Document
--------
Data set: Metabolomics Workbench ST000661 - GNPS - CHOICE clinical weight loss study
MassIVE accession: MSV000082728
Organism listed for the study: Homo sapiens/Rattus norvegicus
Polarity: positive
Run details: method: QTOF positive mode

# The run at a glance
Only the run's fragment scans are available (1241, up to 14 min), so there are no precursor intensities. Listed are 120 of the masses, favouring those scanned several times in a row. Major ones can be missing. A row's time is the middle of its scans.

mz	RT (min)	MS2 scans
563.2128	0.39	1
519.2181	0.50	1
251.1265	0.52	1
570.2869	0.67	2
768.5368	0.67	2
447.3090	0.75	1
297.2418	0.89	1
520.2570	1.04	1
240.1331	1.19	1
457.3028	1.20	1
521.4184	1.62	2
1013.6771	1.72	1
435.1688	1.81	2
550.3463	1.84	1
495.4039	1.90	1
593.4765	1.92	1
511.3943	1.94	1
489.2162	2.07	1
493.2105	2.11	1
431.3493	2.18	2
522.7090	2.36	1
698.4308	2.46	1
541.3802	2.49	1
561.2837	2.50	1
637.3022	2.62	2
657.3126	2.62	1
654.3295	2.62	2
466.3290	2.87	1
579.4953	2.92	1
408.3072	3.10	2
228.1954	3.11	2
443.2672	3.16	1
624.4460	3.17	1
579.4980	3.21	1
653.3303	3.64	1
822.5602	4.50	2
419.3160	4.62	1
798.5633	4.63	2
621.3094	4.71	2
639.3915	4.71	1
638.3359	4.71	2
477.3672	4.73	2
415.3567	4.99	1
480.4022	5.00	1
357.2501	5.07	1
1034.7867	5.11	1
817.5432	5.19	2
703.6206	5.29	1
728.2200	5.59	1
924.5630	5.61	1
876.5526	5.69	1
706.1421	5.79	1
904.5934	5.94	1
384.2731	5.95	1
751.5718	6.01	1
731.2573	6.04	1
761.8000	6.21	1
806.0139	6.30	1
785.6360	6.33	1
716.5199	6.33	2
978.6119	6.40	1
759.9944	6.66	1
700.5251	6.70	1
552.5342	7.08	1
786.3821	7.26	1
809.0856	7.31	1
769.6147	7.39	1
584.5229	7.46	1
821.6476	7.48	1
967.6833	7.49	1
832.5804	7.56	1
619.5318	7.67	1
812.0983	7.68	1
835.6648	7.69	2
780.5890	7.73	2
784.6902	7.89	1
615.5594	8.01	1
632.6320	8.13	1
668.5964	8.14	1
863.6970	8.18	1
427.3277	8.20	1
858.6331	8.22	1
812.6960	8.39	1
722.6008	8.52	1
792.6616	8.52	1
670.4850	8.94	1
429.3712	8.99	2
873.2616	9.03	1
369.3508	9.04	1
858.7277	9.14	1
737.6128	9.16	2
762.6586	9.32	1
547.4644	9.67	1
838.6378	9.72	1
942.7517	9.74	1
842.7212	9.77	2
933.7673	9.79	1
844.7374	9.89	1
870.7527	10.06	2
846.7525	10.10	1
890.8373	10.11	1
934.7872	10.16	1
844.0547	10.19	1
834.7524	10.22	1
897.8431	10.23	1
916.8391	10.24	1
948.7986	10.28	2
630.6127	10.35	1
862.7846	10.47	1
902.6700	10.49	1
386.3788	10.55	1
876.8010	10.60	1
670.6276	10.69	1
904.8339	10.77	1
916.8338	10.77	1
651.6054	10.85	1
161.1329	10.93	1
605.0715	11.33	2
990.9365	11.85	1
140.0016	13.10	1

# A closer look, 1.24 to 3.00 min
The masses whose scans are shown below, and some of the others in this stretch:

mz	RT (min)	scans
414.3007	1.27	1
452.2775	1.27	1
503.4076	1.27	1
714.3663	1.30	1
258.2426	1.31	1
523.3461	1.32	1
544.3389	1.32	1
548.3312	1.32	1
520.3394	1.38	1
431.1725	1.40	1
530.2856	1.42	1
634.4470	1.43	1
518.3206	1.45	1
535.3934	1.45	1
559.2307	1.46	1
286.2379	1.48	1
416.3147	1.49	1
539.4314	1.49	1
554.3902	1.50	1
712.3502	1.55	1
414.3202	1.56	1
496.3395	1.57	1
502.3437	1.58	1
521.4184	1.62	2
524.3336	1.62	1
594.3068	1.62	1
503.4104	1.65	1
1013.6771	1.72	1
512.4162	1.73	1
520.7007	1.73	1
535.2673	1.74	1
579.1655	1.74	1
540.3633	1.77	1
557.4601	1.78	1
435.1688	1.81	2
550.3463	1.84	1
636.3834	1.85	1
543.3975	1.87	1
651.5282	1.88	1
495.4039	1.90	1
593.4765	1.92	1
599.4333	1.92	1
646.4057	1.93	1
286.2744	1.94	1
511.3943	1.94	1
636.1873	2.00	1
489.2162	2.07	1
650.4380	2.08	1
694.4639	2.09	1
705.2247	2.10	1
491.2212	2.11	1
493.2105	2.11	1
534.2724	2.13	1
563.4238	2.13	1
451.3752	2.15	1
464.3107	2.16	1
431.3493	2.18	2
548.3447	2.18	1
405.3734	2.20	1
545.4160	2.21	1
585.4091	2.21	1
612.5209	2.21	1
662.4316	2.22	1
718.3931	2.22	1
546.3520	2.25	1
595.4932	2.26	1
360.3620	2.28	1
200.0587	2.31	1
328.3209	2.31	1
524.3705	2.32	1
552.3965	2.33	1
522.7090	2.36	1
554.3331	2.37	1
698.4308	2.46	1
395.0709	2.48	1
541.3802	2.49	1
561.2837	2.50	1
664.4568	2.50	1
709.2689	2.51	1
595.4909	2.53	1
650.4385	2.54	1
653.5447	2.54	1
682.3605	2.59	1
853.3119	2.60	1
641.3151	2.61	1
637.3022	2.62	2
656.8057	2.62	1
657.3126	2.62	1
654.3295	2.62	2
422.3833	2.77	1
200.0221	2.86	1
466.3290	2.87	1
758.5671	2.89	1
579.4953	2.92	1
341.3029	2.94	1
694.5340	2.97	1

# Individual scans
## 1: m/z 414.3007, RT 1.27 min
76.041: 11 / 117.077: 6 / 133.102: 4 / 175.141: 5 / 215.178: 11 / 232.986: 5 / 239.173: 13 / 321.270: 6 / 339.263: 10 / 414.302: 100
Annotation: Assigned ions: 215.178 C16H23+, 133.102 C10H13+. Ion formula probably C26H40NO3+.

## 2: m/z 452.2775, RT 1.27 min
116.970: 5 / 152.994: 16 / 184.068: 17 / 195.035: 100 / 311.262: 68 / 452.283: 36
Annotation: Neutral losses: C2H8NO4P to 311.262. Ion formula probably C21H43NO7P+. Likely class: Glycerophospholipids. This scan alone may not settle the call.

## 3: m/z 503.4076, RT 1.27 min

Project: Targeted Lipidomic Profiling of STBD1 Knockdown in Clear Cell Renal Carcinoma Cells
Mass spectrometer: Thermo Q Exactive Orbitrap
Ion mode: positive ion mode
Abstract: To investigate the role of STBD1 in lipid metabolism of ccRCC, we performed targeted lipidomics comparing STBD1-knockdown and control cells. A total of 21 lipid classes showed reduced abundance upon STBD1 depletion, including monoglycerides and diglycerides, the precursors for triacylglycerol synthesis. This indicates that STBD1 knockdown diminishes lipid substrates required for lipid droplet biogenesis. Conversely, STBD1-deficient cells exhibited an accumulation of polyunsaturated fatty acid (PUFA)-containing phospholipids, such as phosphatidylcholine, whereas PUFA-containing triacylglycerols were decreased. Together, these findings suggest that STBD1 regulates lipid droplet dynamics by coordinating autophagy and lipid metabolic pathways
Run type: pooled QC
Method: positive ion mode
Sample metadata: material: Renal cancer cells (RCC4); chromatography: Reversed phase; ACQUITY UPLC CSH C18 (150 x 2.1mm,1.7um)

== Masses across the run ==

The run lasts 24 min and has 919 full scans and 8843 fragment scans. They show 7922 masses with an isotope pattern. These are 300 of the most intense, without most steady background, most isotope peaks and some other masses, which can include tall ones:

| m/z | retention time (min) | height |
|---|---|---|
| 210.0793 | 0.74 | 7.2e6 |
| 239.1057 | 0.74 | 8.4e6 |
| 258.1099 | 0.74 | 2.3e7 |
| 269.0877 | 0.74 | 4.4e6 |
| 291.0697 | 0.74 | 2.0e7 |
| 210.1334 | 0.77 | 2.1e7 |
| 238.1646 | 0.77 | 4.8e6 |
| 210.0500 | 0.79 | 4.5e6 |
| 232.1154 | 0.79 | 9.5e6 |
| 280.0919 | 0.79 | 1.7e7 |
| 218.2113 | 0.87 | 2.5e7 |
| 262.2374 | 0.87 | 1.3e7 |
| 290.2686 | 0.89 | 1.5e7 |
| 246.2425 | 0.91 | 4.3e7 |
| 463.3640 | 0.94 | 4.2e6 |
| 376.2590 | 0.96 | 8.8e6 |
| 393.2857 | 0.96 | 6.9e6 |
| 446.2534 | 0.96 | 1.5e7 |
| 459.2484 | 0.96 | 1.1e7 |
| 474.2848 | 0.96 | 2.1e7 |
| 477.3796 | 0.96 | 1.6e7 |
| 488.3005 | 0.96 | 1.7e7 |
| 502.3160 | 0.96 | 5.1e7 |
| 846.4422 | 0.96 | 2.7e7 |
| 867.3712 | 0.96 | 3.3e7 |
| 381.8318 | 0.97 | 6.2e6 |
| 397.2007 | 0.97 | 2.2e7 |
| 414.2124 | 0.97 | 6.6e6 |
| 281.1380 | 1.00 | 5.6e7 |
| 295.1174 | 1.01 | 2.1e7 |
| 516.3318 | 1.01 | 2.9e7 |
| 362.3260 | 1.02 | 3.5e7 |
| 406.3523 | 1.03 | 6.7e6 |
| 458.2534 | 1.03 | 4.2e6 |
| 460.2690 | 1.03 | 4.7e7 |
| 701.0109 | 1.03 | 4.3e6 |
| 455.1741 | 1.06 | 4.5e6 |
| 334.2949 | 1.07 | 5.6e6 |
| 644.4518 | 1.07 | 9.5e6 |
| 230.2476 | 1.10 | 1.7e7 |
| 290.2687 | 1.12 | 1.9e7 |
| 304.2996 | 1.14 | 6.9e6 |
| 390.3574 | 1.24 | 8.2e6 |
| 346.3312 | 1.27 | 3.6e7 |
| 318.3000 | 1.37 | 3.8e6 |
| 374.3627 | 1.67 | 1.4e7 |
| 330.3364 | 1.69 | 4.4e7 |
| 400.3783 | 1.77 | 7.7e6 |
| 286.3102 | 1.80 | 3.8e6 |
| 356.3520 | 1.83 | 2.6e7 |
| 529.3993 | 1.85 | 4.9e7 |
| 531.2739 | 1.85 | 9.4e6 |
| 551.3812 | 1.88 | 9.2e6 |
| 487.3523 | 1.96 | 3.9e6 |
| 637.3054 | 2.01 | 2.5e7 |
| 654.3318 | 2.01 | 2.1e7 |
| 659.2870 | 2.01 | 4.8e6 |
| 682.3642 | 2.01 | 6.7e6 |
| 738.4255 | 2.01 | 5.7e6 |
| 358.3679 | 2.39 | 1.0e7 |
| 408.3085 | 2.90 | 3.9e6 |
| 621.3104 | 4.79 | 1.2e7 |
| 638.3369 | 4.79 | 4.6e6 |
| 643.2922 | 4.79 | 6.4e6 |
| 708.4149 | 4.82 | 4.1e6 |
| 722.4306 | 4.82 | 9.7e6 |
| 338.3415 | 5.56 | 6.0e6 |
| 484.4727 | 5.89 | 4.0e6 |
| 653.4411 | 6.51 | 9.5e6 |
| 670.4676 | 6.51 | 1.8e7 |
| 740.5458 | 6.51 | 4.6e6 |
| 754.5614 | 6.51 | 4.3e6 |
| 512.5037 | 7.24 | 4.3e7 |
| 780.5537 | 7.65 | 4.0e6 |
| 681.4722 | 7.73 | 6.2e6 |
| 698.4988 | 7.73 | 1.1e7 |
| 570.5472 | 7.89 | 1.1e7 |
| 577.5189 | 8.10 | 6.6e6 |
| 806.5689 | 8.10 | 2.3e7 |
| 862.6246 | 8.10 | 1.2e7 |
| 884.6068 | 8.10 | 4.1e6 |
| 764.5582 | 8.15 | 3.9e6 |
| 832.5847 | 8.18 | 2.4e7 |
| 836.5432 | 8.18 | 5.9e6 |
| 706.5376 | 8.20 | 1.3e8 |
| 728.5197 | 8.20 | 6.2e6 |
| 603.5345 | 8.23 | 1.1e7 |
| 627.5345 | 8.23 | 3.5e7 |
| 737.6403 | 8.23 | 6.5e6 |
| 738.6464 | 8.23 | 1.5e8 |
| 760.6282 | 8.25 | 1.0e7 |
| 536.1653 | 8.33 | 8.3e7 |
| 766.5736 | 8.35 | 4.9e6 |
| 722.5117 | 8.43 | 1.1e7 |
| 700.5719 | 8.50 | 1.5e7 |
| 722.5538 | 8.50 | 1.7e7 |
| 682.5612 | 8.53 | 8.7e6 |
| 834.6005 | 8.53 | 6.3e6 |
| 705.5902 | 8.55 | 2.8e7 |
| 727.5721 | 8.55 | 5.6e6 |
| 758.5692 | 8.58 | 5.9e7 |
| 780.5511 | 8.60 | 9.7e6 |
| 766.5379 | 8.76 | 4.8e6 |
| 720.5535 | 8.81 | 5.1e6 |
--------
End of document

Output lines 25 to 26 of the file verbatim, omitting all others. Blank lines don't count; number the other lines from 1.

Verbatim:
511.3943	1.94	1
489.2162	2.07	1